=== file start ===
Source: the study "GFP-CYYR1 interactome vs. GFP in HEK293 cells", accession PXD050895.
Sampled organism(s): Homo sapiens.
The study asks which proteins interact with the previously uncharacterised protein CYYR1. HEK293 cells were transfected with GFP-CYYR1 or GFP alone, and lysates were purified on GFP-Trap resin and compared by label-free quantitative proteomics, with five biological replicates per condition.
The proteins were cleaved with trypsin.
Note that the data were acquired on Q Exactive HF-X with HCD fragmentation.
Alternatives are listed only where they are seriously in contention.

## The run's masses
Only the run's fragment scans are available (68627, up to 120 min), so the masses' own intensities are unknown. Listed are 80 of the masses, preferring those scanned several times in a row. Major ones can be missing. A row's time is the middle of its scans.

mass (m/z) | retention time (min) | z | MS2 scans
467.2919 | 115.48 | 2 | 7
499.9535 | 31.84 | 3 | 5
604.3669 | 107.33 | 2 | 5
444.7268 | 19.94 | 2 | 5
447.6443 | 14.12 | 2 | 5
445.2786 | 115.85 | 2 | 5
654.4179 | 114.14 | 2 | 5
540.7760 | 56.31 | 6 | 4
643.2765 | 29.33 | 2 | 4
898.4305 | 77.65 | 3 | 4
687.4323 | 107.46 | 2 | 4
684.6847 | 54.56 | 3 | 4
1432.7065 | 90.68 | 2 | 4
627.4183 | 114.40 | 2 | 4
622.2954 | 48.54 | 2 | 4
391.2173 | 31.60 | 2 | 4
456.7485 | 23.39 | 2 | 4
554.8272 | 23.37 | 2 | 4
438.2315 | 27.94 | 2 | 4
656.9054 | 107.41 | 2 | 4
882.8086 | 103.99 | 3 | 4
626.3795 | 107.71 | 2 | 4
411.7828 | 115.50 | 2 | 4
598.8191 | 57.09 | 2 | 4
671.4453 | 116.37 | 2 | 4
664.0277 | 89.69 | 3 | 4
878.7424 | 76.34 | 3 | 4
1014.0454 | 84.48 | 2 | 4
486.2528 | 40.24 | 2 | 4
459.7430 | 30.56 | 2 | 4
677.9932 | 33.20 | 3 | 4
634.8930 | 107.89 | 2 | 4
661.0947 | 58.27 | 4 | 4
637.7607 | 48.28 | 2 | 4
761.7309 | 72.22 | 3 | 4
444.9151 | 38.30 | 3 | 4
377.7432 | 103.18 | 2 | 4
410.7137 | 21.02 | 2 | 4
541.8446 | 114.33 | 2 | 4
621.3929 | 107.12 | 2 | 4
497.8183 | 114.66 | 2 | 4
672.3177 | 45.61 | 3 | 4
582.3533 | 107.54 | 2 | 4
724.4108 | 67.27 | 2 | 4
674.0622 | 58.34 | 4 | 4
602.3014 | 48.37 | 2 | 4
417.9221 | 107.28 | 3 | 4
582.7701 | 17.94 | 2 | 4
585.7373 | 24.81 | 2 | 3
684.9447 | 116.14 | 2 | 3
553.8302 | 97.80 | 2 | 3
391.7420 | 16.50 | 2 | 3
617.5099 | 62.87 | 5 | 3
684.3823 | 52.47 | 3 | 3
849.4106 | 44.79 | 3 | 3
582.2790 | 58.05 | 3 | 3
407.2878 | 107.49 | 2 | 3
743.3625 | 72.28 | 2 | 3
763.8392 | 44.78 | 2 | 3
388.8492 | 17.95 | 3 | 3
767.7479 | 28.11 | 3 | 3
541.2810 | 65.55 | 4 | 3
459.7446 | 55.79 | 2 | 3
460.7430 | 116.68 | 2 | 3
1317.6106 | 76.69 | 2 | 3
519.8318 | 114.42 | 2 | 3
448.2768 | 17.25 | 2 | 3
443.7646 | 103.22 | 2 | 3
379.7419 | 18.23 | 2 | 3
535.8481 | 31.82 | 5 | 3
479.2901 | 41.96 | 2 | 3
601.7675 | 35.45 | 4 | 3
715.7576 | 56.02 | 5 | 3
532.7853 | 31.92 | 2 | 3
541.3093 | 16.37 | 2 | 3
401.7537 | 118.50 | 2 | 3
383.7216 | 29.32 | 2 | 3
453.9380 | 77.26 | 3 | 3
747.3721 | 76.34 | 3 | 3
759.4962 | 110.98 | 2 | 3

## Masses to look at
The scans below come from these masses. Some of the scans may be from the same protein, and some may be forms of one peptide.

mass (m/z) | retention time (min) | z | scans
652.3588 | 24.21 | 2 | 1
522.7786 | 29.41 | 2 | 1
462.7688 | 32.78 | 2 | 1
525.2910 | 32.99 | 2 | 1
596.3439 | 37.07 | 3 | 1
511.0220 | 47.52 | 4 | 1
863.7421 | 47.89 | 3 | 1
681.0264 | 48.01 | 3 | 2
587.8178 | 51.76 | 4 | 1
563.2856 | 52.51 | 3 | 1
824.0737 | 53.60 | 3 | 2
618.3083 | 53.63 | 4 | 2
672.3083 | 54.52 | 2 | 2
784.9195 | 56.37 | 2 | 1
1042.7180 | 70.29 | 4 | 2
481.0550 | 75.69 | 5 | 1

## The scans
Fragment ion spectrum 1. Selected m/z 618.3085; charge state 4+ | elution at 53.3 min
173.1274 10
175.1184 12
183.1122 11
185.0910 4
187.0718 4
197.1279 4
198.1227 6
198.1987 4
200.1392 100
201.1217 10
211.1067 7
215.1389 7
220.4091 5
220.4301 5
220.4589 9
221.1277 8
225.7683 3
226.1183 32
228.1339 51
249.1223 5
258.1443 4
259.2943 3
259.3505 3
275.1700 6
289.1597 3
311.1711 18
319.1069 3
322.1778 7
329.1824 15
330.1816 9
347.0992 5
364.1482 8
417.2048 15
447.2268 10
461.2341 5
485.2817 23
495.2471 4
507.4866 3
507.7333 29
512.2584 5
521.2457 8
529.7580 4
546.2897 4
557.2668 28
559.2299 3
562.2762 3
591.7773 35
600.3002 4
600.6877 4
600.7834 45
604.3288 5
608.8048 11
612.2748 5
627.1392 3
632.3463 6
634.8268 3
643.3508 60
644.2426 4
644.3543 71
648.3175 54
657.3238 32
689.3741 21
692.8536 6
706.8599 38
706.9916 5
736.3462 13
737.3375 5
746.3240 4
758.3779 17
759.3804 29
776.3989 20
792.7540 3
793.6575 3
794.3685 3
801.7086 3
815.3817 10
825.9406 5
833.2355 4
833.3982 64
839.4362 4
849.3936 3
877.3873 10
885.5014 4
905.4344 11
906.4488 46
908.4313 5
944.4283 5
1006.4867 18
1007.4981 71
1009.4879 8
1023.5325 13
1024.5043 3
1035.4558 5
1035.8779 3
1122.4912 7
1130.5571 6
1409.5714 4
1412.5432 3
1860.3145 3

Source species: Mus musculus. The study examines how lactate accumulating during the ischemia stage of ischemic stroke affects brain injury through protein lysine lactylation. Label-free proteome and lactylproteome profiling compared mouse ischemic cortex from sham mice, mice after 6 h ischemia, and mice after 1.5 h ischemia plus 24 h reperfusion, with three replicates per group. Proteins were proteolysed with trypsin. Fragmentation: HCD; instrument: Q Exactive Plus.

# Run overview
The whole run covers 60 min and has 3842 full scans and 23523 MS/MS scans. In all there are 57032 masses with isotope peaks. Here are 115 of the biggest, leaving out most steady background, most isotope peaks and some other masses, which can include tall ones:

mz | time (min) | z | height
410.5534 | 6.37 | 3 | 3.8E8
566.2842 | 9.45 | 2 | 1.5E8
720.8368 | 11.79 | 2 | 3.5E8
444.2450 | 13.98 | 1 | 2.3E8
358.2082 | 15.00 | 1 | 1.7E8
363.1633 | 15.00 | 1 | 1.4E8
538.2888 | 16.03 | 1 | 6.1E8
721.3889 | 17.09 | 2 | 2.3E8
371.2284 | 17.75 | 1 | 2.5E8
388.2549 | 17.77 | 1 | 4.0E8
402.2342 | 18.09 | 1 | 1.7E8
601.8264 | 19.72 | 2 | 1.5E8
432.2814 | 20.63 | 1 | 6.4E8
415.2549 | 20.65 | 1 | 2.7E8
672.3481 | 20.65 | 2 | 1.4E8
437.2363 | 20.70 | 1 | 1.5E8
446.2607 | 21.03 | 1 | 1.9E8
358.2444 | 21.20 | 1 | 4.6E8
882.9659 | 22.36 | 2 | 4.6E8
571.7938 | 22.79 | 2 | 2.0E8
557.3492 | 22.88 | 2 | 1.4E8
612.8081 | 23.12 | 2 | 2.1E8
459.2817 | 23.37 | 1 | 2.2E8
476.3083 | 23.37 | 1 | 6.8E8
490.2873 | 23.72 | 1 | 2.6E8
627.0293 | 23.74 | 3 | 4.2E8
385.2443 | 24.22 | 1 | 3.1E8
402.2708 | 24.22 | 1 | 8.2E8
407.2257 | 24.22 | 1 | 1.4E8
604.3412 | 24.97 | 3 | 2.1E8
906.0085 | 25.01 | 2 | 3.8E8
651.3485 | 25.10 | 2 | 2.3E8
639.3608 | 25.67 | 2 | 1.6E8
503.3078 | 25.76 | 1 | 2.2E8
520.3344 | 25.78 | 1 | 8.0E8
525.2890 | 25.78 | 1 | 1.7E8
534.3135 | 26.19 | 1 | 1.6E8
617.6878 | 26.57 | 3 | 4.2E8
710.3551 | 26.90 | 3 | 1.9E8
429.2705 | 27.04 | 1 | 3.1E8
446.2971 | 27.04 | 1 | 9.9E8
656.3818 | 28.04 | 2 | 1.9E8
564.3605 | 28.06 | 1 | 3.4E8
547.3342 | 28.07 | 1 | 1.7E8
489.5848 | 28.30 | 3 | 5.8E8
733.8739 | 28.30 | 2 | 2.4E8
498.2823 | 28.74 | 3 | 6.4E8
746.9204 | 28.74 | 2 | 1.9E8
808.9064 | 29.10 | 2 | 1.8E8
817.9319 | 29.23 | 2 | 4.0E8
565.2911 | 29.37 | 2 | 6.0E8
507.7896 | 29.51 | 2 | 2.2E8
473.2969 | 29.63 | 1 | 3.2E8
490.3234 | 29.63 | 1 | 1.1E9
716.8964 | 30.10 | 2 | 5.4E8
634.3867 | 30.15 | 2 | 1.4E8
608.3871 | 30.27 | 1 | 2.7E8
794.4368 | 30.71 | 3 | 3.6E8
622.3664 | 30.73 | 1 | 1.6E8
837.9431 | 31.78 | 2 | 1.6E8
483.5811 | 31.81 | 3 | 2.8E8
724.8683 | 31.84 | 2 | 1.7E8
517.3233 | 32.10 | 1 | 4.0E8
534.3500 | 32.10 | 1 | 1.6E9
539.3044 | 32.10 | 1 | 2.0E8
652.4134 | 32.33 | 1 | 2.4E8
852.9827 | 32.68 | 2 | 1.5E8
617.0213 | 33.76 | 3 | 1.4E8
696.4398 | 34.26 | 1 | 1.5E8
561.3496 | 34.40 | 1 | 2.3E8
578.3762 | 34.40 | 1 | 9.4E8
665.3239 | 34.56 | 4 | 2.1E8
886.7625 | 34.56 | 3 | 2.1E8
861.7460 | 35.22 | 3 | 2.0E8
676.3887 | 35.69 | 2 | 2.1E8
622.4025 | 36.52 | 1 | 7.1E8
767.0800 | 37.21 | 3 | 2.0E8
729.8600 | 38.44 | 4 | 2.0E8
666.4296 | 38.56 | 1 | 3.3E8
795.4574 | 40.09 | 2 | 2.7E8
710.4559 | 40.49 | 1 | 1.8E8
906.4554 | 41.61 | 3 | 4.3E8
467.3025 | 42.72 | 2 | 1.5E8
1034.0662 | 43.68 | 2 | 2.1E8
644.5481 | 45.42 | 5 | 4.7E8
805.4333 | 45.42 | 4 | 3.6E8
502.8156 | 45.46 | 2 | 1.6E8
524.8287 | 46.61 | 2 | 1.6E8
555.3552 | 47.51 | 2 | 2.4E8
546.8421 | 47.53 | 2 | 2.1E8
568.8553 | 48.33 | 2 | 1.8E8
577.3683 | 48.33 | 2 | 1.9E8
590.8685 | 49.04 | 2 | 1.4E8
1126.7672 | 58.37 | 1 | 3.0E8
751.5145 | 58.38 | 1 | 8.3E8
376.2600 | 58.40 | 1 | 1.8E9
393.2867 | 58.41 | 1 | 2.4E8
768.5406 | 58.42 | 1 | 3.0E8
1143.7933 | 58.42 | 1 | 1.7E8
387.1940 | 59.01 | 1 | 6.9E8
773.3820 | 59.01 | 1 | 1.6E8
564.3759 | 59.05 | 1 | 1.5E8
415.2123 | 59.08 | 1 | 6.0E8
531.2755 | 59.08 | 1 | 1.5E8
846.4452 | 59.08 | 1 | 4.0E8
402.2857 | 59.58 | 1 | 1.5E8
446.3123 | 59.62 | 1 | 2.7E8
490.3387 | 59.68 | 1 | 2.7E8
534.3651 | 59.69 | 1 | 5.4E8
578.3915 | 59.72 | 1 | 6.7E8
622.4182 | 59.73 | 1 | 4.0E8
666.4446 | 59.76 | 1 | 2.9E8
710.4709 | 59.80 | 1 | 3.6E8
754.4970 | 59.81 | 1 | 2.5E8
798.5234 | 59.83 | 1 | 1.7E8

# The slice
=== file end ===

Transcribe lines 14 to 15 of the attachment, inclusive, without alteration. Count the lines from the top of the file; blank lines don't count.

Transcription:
447.6443 | 14.12 | 2 | 5
445.2786 | 115.85 | 2 | 5